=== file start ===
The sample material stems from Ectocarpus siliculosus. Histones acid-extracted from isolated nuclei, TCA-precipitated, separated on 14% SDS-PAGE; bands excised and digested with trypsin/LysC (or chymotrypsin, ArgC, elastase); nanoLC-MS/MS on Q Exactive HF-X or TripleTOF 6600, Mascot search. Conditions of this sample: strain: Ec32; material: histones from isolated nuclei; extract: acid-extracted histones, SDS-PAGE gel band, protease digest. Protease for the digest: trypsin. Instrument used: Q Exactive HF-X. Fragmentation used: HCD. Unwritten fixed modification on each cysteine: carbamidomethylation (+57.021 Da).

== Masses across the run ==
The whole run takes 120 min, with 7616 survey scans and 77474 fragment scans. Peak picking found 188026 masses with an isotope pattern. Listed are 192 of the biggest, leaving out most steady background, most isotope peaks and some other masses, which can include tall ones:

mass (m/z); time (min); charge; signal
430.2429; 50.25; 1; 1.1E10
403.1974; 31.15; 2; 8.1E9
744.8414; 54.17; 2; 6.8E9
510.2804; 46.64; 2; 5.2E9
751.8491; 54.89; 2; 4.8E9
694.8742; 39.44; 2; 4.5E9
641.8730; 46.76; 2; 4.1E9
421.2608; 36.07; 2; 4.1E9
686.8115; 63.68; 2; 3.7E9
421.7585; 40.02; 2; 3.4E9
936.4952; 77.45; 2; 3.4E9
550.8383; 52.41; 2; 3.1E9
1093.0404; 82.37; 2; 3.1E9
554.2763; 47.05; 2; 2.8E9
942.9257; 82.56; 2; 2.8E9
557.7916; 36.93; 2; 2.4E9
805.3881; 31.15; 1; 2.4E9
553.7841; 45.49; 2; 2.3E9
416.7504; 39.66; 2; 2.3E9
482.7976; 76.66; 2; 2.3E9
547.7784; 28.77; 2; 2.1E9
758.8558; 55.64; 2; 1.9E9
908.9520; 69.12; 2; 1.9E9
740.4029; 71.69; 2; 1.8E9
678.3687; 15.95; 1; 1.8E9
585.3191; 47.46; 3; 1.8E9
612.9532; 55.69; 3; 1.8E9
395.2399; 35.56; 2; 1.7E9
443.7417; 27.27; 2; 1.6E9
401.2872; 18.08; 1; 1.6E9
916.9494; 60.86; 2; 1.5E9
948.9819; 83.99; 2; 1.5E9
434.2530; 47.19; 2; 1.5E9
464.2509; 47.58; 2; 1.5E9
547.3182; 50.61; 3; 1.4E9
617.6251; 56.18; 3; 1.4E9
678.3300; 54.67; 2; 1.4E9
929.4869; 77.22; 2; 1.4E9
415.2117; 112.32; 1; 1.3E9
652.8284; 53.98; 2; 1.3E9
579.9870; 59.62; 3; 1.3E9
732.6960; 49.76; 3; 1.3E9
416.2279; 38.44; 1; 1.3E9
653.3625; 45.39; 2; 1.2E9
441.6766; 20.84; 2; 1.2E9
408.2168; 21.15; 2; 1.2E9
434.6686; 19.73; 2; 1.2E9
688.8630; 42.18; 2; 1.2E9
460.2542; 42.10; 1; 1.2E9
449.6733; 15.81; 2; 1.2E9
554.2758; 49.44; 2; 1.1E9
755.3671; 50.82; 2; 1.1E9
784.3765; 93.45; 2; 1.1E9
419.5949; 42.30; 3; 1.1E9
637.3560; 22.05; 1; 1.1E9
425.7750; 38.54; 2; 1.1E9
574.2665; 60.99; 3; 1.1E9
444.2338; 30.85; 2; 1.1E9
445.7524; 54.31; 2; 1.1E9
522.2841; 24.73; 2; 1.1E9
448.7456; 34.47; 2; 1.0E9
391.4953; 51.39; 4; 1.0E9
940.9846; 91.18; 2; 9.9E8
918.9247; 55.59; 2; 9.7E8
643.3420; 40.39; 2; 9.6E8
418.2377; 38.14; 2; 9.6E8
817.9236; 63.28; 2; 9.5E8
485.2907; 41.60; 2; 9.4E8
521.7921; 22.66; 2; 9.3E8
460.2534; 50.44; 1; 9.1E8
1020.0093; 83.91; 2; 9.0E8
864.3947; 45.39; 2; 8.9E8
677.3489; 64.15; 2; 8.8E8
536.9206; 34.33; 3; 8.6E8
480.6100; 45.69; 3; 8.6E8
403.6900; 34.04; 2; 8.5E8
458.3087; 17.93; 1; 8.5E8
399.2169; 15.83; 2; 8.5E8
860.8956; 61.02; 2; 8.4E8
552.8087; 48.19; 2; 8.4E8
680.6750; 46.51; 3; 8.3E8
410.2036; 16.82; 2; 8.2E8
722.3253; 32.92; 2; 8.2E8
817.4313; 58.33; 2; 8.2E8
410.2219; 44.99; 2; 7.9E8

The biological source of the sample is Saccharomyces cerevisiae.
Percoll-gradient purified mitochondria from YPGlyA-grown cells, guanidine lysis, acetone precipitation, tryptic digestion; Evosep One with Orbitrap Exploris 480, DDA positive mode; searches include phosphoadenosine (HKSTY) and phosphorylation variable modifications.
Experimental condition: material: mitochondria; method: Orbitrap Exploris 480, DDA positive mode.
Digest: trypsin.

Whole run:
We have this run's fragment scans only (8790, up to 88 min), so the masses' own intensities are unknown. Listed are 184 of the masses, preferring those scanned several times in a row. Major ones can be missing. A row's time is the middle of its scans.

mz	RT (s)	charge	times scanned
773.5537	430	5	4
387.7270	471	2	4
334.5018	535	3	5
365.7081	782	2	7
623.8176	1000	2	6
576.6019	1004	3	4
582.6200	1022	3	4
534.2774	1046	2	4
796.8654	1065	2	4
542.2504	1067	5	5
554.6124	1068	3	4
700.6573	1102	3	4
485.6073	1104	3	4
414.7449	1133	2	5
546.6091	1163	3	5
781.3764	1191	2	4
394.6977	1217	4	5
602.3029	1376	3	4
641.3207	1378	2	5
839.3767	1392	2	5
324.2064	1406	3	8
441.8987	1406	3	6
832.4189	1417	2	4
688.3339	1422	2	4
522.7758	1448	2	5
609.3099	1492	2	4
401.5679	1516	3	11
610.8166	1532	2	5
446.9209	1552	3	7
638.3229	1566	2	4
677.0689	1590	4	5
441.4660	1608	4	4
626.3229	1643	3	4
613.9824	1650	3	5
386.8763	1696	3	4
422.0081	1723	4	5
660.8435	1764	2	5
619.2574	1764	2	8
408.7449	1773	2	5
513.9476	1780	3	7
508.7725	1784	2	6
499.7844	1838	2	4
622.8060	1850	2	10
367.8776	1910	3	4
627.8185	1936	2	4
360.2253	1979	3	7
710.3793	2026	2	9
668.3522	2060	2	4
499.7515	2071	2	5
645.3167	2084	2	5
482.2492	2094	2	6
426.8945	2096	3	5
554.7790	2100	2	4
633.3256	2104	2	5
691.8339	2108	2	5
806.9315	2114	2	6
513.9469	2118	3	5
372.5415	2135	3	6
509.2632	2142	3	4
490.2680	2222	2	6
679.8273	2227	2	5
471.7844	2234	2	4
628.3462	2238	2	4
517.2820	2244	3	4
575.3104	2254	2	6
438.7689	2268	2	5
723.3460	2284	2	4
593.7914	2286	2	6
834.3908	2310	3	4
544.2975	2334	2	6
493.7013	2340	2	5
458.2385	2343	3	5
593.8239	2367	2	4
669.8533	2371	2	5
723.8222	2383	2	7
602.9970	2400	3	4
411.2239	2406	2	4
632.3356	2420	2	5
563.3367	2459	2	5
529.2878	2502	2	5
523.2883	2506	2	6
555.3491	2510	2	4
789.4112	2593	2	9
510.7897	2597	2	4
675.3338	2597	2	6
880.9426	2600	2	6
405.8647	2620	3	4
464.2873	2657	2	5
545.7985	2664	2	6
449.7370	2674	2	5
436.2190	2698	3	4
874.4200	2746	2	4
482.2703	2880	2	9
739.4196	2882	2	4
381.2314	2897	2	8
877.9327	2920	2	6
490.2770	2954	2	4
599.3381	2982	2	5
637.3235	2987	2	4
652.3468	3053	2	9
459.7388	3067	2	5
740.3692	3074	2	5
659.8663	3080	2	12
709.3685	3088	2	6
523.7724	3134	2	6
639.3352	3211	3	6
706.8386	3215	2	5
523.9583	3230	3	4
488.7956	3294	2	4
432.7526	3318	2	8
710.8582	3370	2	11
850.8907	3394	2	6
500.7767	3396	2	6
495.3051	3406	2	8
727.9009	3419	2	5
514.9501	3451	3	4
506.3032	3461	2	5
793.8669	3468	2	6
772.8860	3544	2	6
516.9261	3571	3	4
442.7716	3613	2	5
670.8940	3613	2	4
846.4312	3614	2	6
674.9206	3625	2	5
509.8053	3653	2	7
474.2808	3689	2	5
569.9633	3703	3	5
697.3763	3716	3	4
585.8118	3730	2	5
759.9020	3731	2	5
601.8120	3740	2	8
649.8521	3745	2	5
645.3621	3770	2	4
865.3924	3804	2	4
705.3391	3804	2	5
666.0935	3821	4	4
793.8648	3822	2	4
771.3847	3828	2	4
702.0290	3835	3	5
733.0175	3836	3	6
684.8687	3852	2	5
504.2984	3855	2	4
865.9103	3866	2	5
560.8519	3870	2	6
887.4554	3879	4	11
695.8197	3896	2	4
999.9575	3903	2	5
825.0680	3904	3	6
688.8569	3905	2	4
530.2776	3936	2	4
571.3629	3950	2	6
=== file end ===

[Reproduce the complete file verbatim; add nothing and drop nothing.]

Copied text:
The sample material stems from Ectocarpus siliculosus. Histones acid-extracted from isolated nuclei, TCA-precipitated, separated on 14% SDS-PAGE; bands excised and digested with trypsin/LysC (or chymotrypsin, ArgC, elastase); nanoLC-MS/MS on Q Exactive HF-X or TripleTOF 6600, Mascot search. Conditions of this sample: strain: Ec32; material: histones from isolated nuclei; extract: acid-extracted histones, SDS-PAGE gel band, protease digest. Protease for the digest: trypsin. Instrument used: Q Exactive HF-X. Fragmentation used: HCD. Unwritten fixed modification on each cysteine: carbamidomethylation (+57.021 Da).

== Masses across the run ==
The whole run takes 120 min, with 7616 survey scans and 77474 fragment scans. Peak picking found 188026 masses with an isotope pattern. Listed are 192 of the biggest, leaving out most steady background, most isotope peaks and some other masses, which can include tall ones:

mass (m/z); time (min); charge; signal
430.2429; 50.25; 1; 1.1E10
403.1974; 31.15; 2; 8.1E9
744.8414; 54.17; 2; 6.8E9
510.2804; 46.64; 2; 5.2E9
751.8491; 54.89; 2; 4.8E9
694.8742; 39.44; 2; 4.5E9
641.8730; 46.76; 2; 4.1E9
421.2608; 36.07; 2; 4.1E9
686.8115; 63.68; 2; 3.7E9
421.7585; 40.02; 2; 3.4E9
936.4952; 77.45; 2; 3.4E9
550.8383; 52.41; 2; 3.1E9
1093.0404; 82.37; 2; 3.1E9
554.2763; 47.05; 2; 2.8E9
942.9257; 82.56; 2; 2.8E9
557.7916; 36.93; 2; 2.4E9
805.3881; 31.15; 1; 2.4E9
553.7841; 45.49; 2; 2.3E9
416.7504; 39.66; 2; 2.3E9
482.7976; 76.66; 2; 2.3E9
547.7784; 28.77; 2; 2.1E9
758.8558; 55.64; 2; 1.9E9
908.9520; 69.12; 2; 1.9E9
740.4029; 71.69; 2; 1.8E9
678.3687; 15.95; 1; 1.8E9
585.3191; 47.46; 3; 1.8E9
612.9532; 55.69; 3; 1.8E9
395.2399; 35.56; 2; 1.7E9
443.7417; 27.27; 2; 1.6E9
401.2872; 18.08; 1; 1.6E9
916.9494; 60.86; 2; 1.5E9
948.9819; 83.99; 2; 1.5E9
434.2530; 47.19; 2; 1.5E9
464.2509; 47.58; 2; 1.5E9
547.3182; 50.61; 3; 1.4E9
617.6251; 56.18; 3; 1.4E9
678.3300; 54.67; 2; 1.4E9
929.4869; 77.22; 2; 1.4E9
415.2117; 112.32; 1; 1.3E9
652.8284; 53.98; 2; 1.3E9
579.9870; 59.62; 3; 1.3E9
732.6960; 49.76; 3; 1.3E9
416.2279; 38.44; 1; 1.3E9
653.3625; 45.39; 2; 1.2E9
441.6766; 20.84; 2; 1.2E9
408.2168; 21.15; 2; 1.2E9
434.6686; 19.73; 2; 1.2E9
688.8630; 42.18; 2; 1.2E9
460.2542; 42.10; 1; 1.2E9
449.6733; 15.81; 2; 1.2E9
554.2758; 49.44; 2; 1.1E9
755.3671; 50.82; 2; 1.1E9
784.3765; 93.45; 2; 1.1E9
419.5949; 42.30; 3; 1.1E9
637.3560; 22.05; 1; 1.1E9
425.7750; 38.54; 2; 1.1E9
574.2665; 60.99; 3; 1.1E9
444.2338; 30.85; 2; 1.1E9
445.7524; 54.31; 2; 1.1E9
522.2841; 24.73; 2; 1.1E9
448.7456; 34.47; 2; 1.0E9
391.4953; 51.39; 4; 1.0E9
940.9846; 91.18; 2; 9.9E8
918.9247; 55.59; 2; 9.7E8
643.3420; 40.39; 2; 9.6E8
418.2377; 38.14; 2; 9.6E8
817.9236; 63.28; 2; 9.5E8
485.2907; 41.60; 2; 9.4E8
521.7921; 22.66; 2; 9.3E8
460.2534; 50.44; 1; 9.1E8
1020.0093; 83.91; 2; 9.0E8
864.3947; 45.39; 2; 8.9E8
677.3489; 64.15; 2; 8.8E8
536.9206; 34.33; 3; 8.6E8
480.6100; 45.69; 3; 8.6E8
403.6900; 34.04; 2; 8.5E8
458.3087; 17.93; 1; 8.5E8
399.2169; 15.83; 2; 8.5E8
860.8956; 61.02; 2; 8.4E8
552.8087; 48.19; 2; 8.4E8
680.6750; 46.51; 3; 8.3E8
410.2036; 16.82; 2; 8.2E8
722.3253; 32.92; 2; 8.2E8
817.4313; 58.33; 2; 8.2E8
410.2219; 44.99; 2; 7.9E8

The biological source of the sample is Saccharomyces cerevisiae.
Percoll-gradient purified mitochondria from YPGlyA-grown cells, guanidine lysis, acetone precipitation, tryptic digestion; Evosep One with Orbitrap Exploris 480, DDA positive mode; searches include phosphoadenosine (HKSTY) and phosphorylation variable modifications.
Experimental condition: material: mitochondria; method: Orbitrap Exploris 480, DDA positive mode.
Digest: trypsin.

Whole run:
We have this run's fragment scans only (8790, up to 88 min), so the masses' own intensities are unknown. Listed are 184 of the masses, preferring those scanned several times in a row. Major ones can be missing. A row's time is the middle of its scans.

mz	RT (s)	charge	times scanned
773.5537	430	5	4
387.7270	471	2	4
334.5018	535	3	5
365.7081	782	2	7
623.8176	1000	2	6
576.6019	1004	3	4
582.6200	1022	3	4
534.2774	1046	2	4
796.8654	1065	2	4
542.2504	1067	5	5
554.6124	1068	3	4
700.6573	1102	3	4
485.6073	1104	3	4
414.7449	1133	2	5
546.6091	1163	3	5
781.3764	1191	2	4
394.6977	1217	4	5
602.3029	1376	3	4
641.3207	1378	2	5
839.3767	1392	2	5
324.2064	1406	3	8
441.8987	1406	3	6
832.4189	1417	2	4
688.3339	1422	2	4
522.7758	1448	2	5
609.3099	1492	2	4
401.5679	1516	3	11
610.8166	1532	2	5
446.9209	1552	3	7
638.3229	1566	2	4
677.0689	1590	4	5
441.4660	1608	4	4
626.3229	1643	3	4
613.9824	1650	3	5
386.8763	1696	3	4
422.0081	1723	4	5
660.8435	1764	2	5
619.2574	1764	2	8
408.7449	1773	2	5
513.9476	1780	3	7
508.7725	1784	2	6
499.7844	1838	2	4
622.8060	1850	2	10
367.8776	1910	3	4
627.8185	1936	2	4
360.2253	1979	3	7
710.3793	2026	2	9
668.3522	2060	2	4
499.7515	2071	2	5
645.3167	2084	2	5
482.2492	2094	2	6
426.8945	2096	3	5
554.7790	2100	2	4
633.3256	2104	2	5
691.8339	2108	2	5
806.9315	2114	2	6
513.9469	2118	3	5
372.5415	2135	3	6
509.2632	2142	3	4
490.2680	2222	2	6
679.8273	2227	2	5
471.7844	2234	2	4
628.3462	2238	2	4
517.2820	2244	3	4
575.3104	2254	2	6
438.7689	2268	2	5
723.3460	2284	2	4
593.7914	2286	2	6
834.3908	2310	3	4
544.2975	2334	2	6
493.7013	2340	2	5
458.2385	2343	3	5
593.8239	2367	2	4
669.8533	2371	2	5
723.8222	2383	2	7
602.9970	2400	3	4
411.2239	2406	2	4
632.3356	2420	2	5
563.3367	2459	2	5
529.2878	2502	2	5
523.2883	2506	2	6
555.3491	2510	2	4
789.4112	2593	2	9
510.7897	2597	2	4
675.3338	2597	2	6
880.9426	2600	2	6
405.8647	2620	3	4
464.2873	2657	2	5
545.7985	2664	2	6
449.7370	2674	2	5
436.2190	2698	3	4
874.4200	2746	2	4
482.2703	2880	2	9
739.4196	2882	2	4
381.2314	2897	2	8
877.9327	2920	2	6
490.2770	2954	2	4
599.3381	2982	2	5
637.3235	2987	2	4
652.3468	3053	2	9
459.7388	3067	2	5
740.3692	3074	2	5
659.8663	3080	2	12
709.3685	3088	2	6
523.7724	3134	2	6
639.3352	3211	3	6
706.8386	3215	2	5
523.9583	3230	3	4
488.7956	3294	2	4
432.7526	3318	2	8
710.8582	3370	2	11
850.8907	3394	2	6
500.7767	3396	2	6
495.3051	3406	2	8
727.9009	3419	2	5
514.9501	3451	3	4
506.3032	3461	2	5
793.8669	3468	2	6
772.8860	3544	2	6
516.9261	3571	3	4
442.7716	3613	2	5
670.8940	3613	2	4
846.4312	3614	2	6
674.9206	3625	2	5
509.8053	3653	2	7
474.2808	3689	2	5
569.9633	3703	3	5
697.3763	3716	3	4
585.8118	3730	2	5
759.9020	3731	2	5
601.8120	3740	2	8
649.8521	3745	2	5
645.3621	3770	2	4
865.3924	3804	2	4
705.3391	3804	2	5
666.0935	3821	4	4
793.8648	3822	2	4
771.3847	3828	2	4
702.0290	3835	3	5
733.0175	3836	3	6
684.8687	3852	2	5
504.2984	3855	2	4
865.9103	3866	2	5
560.8519	3870	2	6
887.4554	3879	4	11
695.8197	3896	2	4
999.9575	3903	2	5
825.0680	3904	3	6
688.8569	3905	2	4
530.2776	3936	2	4
571.3629	3950	2	6